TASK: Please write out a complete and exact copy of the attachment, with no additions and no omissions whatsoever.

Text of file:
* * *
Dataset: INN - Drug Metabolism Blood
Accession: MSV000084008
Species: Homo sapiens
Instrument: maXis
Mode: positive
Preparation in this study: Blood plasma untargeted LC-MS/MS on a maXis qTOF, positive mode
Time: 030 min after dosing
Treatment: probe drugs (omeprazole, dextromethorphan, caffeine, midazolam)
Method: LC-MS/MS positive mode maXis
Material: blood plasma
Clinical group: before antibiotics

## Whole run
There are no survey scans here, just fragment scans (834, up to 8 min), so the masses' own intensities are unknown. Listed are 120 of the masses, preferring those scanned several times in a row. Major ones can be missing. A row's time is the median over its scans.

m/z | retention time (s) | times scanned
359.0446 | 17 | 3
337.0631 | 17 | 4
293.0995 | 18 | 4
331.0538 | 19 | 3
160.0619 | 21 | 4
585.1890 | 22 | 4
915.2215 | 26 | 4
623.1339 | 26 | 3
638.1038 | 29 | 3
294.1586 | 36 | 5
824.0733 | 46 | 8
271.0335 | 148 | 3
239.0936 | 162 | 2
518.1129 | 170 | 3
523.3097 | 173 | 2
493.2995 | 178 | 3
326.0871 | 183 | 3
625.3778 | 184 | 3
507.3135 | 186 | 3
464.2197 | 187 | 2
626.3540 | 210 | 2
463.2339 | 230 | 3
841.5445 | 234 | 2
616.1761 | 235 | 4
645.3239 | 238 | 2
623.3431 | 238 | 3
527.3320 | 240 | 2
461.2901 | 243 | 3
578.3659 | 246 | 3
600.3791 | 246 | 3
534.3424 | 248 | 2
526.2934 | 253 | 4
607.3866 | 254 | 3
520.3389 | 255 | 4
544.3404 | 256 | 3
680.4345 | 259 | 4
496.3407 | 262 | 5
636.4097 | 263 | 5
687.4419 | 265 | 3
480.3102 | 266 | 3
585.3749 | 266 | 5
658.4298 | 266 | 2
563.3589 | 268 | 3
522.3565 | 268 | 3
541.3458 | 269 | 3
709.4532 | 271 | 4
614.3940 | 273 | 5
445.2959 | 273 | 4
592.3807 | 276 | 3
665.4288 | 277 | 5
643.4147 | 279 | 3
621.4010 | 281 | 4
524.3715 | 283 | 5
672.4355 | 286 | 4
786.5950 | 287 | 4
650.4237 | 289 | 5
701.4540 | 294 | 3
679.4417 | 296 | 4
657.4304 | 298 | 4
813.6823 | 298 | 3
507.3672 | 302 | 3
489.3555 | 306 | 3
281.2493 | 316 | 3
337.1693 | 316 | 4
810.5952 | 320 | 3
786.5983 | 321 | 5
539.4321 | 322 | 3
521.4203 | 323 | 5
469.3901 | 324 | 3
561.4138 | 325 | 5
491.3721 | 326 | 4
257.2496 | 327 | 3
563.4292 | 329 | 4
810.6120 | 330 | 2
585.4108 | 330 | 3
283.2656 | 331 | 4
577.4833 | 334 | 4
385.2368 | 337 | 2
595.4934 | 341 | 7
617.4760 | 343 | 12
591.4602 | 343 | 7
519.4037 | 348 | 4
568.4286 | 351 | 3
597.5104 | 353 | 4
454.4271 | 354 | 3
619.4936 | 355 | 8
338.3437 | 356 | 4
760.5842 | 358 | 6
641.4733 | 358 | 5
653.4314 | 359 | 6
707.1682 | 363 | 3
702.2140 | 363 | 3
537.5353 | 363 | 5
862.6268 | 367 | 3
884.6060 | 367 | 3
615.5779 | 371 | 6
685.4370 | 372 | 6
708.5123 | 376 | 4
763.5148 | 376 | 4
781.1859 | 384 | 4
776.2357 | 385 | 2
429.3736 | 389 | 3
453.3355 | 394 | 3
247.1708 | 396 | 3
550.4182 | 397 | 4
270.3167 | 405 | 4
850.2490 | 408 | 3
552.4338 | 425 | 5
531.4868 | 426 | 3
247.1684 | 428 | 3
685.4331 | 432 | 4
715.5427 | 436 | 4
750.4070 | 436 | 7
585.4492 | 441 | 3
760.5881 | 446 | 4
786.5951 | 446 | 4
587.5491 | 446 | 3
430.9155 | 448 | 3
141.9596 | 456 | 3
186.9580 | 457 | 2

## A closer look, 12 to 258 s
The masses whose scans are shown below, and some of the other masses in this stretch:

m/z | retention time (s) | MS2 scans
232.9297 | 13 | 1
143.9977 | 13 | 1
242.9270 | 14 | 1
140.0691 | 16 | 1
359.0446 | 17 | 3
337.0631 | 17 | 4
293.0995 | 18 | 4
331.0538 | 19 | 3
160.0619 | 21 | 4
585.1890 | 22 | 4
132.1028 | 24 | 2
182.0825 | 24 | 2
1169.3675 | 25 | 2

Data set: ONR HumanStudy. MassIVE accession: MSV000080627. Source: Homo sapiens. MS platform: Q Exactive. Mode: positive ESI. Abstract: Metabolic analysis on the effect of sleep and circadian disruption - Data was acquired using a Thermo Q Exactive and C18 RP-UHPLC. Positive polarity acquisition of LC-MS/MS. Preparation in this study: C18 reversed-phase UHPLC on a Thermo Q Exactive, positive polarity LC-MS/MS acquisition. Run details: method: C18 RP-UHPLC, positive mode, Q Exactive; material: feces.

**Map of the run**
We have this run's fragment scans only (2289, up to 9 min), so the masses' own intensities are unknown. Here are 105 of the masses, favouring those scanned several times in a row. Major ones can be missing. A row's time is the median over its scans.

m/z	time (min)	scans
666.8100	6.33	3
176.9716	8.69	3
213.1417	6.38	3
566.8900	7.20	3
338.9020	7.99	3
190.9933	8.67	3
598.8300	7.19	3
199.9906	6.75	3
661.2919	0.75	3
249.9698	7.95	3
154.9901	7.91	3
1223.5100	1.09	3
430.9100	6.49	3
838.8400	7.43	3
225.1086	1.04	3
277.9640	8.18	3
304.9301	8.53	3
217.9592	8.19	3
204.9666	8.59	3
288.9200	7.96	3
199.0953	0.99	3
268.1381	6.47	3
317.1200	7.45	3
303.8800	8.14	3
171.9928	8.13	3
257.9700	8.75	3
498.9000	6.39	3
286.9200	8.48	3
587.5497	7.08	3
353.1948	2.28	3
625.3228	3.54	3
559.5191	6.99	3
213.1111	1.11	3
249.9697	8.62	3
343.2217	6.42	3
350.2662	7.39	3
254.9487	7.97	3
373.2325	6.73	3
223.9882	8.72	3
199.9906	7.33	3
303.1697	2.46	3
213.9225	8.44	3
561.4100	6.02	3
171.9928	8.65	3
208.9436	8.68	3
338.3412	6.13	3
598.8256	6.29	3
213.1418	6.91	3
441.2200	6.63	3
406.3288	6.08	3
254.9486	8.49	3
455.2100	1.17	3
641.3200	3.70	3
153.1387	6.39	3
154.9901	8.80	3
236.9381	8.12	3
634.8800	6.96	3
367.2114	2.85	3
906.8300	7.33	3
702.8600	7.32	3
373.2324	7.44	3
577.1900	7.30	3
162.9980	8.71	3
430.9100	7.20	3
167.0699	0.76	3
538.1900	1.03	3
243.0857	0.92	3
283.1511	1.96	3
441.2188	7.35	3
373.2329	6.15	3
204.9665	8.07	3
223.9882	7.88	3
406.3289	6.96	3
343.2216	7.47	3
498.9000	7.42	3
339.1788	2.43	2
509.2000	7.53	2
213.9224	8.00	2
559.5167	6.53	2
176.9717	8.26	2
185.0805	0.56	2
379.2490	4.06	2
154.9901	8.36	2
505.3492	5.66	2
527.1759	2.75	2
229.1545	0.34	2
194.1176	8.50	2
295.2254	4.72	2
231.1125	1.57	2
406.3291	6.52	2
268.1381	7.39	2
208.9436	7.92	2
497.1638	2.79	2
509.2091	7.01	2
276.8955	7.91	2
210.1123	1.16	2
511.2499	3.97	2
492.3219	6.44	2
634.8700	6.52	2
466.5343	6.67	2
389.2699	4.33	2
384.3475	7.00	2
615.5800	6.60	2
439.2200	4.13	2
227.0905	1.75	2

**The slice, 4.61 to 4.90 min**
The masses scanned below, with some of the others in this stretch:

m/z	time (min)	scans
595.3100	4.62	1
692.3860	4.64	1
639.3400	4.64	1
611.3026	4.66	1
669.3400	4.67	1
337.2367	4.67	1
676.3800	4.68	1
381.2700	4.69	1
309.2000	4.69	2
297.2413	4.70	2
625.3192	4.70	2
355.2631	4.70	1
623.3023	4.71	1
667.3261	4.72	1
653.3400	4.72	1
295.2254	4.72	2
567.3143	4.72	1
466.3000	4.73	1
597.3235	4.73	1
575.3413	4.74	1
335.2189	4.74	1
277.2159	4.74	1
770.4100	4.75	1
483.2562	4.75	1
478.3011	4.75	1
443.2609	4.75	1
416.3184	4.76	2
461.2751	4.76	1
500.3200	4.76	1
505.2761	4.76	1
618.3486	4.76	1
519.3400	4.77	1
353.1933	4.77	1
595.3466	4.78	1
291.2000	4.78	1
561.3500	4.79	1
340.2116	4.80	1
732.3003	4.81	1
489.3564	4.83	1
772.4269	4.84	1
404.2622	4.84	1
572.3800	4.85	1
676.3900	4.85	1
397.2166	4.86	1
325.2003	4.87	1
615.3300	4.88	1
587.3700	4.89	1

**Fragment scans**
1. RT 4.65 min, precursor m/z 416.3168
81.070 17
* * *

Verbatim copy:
Dataset: INN - Drug Metabolism Blood
Accession: MSV000084008
Species: Homo sapiens
Instrument: maXis
Mode: positive
Preparation in this study: Blood plasma untargeted LC-MS/MS on a maXis qTOF, positive mode
Time: 030 min after dosing
Treatment: probe drugs (omeprazole, dextromethorphan, caffeine, midazolam)
Method: LC-MS/MS positive mode maXis
Material: blood plasma
Clinical group: before antibiotics

## Whole run
There are no survey scans here, just fragment scans (834, up to 8 min), so the masses' own intensities are unknown. Listed are 120 of the masses, preferring those scanned several times in a row. Major ones can be missing. A row's time is the median over its scans.

m/z | retention time (s) | times scanned
359.0446 | 17 | 3
337.0631 | 17 | 4
293.0995 | 18 | 4
331.0538 | 19 | 3
160.0619 | 21 | 4
585.1890 | 22 | 4
915.2215 | 26 | 4
623.1339 | 26 | 3
638.1038 | 29 | 3
294.1586 | 36 | 5
824.0733 | 46 | 8
271.0335 | 148 | 3
239.0936 | 162 | 2
518.1129 | 170 | 3
523.3097 | 173 | 2
493.2995 | 178 | 3
326.0871 | 183 | 3
625.3778 | 184 | 3
507.3135 | 186 | 3
464.2197 | 187 | 2
626.3540 | 210 | 2
463.2339 | 230 | 3
841.5445 | 234 | 2
616.1761 | 235 | 4
645.3239 | 238 | 2
623.3431 | 238 | 3
527.3320 | 240 | 2
461.2901 | 243 | 3
578.3659 | 246 | 3
600.3791 | 246 | 3
534.3424 | 248 | 2
526.2934 | 253 | 4
607.3866 | 254 | 3
520.3389 | 255 | 4
544.3404 | 256 | 3
680.4345 | 259 | 4
496.3407 | 262 | 5
636.4097 | 263 | 5
687.4419 | 265 | 3
480.3102 | 266 | 3
585.3749 | 266 | 5
658.4298 | 266 | 2
563.3589 | 268 | 3
522.3565 | 268 | 3
541.3458 | 269 | 3
709.4532 | 271 | 4
614.3940 | 273 | 5
445.2959 | 273 | 4
592.3807 | 276 | 3
665.4288 | 277 | 5
643.4147 | 279 | 3
621.4010 | 281 | 4
524.3715 | 283 | 5
672.4355 | 286 | 4
786.5950 | 287 | 4
650.4237 | 289 | 5
701.4540 | 294 | 3
679.4417 | 296 | 4
657.4304 | 298 | 4
813.6823 | 298 | 3
507.3672 | 302 | 3
489.3555 | 306 | 3
281.2493 | 316 | 3
337.1693 | 316 | 4
810.5952 | 320 | 3
786.5983 | 321 | 5
539.4321 | 322 | 3
521.4203 | 323 | 5
469.3901 | 324 | 3
561.4138 | 325 | 5
491.3721 | 326 | 4
257.2496 | 327 | 3
563.4292 | 329 | 4
810.6120 | 330 | 2
585.4108 | 330 | 3
283.2656 | 331 | 4
577.4833 | 334 | 4
385.2368 | 337 | 2
595.4934 | 341 | 7
617.4760 | 343 | 12
591.4602 | 343 | 7
519.4037 | 348 | 4
568.4286 | 351 | 3
597.5104 | 353 | 4
454.4271 | 354 | 3
619.4936 | 355 | 8
338.3437 | 356 | 4
760.5842 | 358 | 6
641.4733 | 358 | 5
653.4314 | 359 | 6
707.1682 | 363 | 3
702.2140 | 363 | 3
537.5353 | 363 | 5
862.6268 | 367 | 3
884.6060 | 367 | 3
615.5779 | 371 | 6
685.4370 | 372 | 6
708.5123 | 376 | 4
763.5148 | 376 | 4
781.1859 | 384 | 4
776.2357 | 385 | 2
429.3736 | 389 | 3
453.3355 | 394 | 3
247.1708 | 396 | 3
550.4182 | 397 | 4
270.3167 | 405 | 4
850.2490 | 408 | 3
552.4338 | 425 | 5
531.4868 | 426 | 3
247.1684 | 428 | 3
685.4331 | 432 | 4
715.5427 | 436 | 4
750.4070 | 436 | 7
585.4492 | 441 | 3
760.5881 | 446 | 4
786.5951 | 446 | 4
587.5491 | 446 | 3
430.9155 | 448 | 3
141.9596 | 456 | 3
186.9580 | 457 | 2

## A closer look, 12 to 258 s
The masses whose scans are shown below, and some of the other masses in this stretch:

m/z | retention time (s) | MS2 scans
232.9297 | 13 | 1
143.9977 | 13 | 1
242.9270 | 14 | 1
140.0691 | 16 | 1
359.0446 | 17 | 3
337.0631 | 17 | 4
293.0995 | 18 | 4
331.0538 | 19 | 3
160.0619 | 21 | 4
585.1890 | 22 | 4
132.1028 | 24 | 2
182.0825 | 24 | 2
1169.3675 | 25 | 2

Data set: ONR HumanStudy. MassIVE accession: MSV000080627. Source: Homo sapiens. MS platform: Q Exactive. Mode: positive ESI. Abstract: Metabolic analysis on the effect of sleep and circadian disruption - Data was acquired using a Thermo Q Exactive and C18 RP-UHPLC. Positive polarity acquisition of LC-MS/MS. Preparation in this study: C18 reversed-phase UHPLC on a Thermo Q Exactive, positive polarity LC-MS/MS acquisition. Run details: method: C18 RP-UHPLC, positive mode, Q Exactive; material: feces.

**Map of the run**
We have this run's fragment scans only (2289, up to 9 min), so the masses' own intensities are unknown. Here are 105 of the masses, favouring those scanned several times in a row. Major ones can be missing. A row's time is the median over its scans.

m/z	time (min)	scans
666.8100	6.33	3
176.9716	8.69	3
213.1417	6.38	3
566.8900	7.20	3
338.9020	7.99	3
190.9933	8.67	3
598.8300	7.19	3
199.9906	6.75	3
661.2919	0.75	3
249.9698	7.95	3
154.9901	7.91	3
1223.5100	1.09	3
430.9100	6.49	3
838.8400	7.43	3
225.1086	1.04	3
277.9640	8.18	3
304.9301	8.53	3
217.9592	8.19	3
204.9666	8.59	3
288.9200	7.96	3
199.0953	0.99	3
268.1381	6.47	3
317.1200	7.45	3
303.8800	8.14	3
171.9928	8.13	3
257.9700	8.75	3
498.9000	6.39	3
286.9200	8.48	3
587.5497	7.08	3
353.1948	2.28	3
625.3228	3.54	3
559.5191	6.99	3
213.1111	1.11	3
249.9697	8.62	3
343.2217	6.42	3
350.2662	7.39	3
254.9487	7.97	3
373.2325	6.73	3
223.9882	8.72	3
199.9906	7.33	3
303.1697	2.46	3
213.9225	8.44	3
561.4100	6.02	3
171.9928	8.65	3
208.9436	8.68	3
338.3412	6.13	3
598.8256	6.29	3
213.1418	6.91	3
441.2200	6.63	3
406.3288	6.08	3
254.9486	8.49	3
455.2100	1.17	3
641.3200	3.70	3
153.1387	6.39	3
154.9901	8.80	3
236.9381	8.12	3
634.8800	6.96	3
367.2114	2.85	3
906.8300	7.33	3
702.8600	7.32	3
373.2324	7.44	3
577.1900	7.30	3
162.9980	8.71	3
430.9100	7.20	3
167.0699	0.76	3
538.1900	1.03	3
243.0857	0.92	3
283.1511	1.96	3
441.2188	7.35	3
373.2329	6.15	3
204.9665	8.07	3
223.9882	7.88	3
406.3289	6.96	3
343.2216	7.47	3
498.9000	7.42	3
339.1788	2.43	2
509.2000	7.53	2
213.9224	8.00	2
559.5167	6.53	2
176.9717	8.26	2
185.0805	0.56	2
379.2490	4.06	2
154.9901	8.36	2
505.3492	5.66	2
527.1759	2.75	2
229.1545	0.34	2
194.1176	8.50	2
295.2254	4.72	2
231.1125	1.57	2
406.3291	6.52	2
268.1381	7.39	2
208.9436	7.92	2
497.1638	2.79	2
509.2091	7.01	2
276.8955	7.91	2
210.1123	1.16	2
511.2499	3.97	2
492.3219	6.44	2
634.8700	6.52	2
466.5343	6.67	2
389.2699	4.33	2
384.3475	7.00	2
615.5800	6.60	2
439.2200	4.13	2
227.0905	1.75	2

**The slice, 4.61 to 4.90 min**
The masses scanned below, with some of the others in this stretch:

m/z	time (min)	scans
595.3100	4.62	1
692.3860	4.64	1
639.3400	4.64	1
611.3026	4.66	1
669.3400	4.67	1
337.2367	4.67	1
676.3800	4.68	1
381.2700	4.69	1
309.2000	4.69	2
297.2413	4.70	2
625.3192	4.70	2
355.2631	4.70	1
623.3023	4.71	1
667.3261	4.72	1
653.3400	4.72	1
295.2254	4.72	2
567.3143	4.72	1
466.3000	4.73	1
597.3235	4.73	1
575.3413	4.74	1
335.2189	4.74	1
277.2159	4.74	1
770.4100	4.75	1
483.2562	4.75	1
478.3011	4.75	1
443.2609	4.75	1
416.3184	4.76	2
461.2751	4.76	1
500.3200	4.76	1
505.2761	4.76	1
618.3486	4.76	1
519.3400	4.77	1
353.1933	4.77	1
595.3466	4.78	1
291.2000	4.78	1
561.3500	4.79	1
340.2116	4.80	1
732.3003	4.81	1
489.3564	4.83	1
772.4269	4.84	1
404.2622	4.84	1
572.3800	4.85	1
676.3900	4.85	1
397.2166	4.86	1
325.2003	4.87	1
615.3300	4.88	1
587.3700	4.89	1

**Fragment scans**
1. RT 4.65 min, precursor m/z 416.3168
81.070 17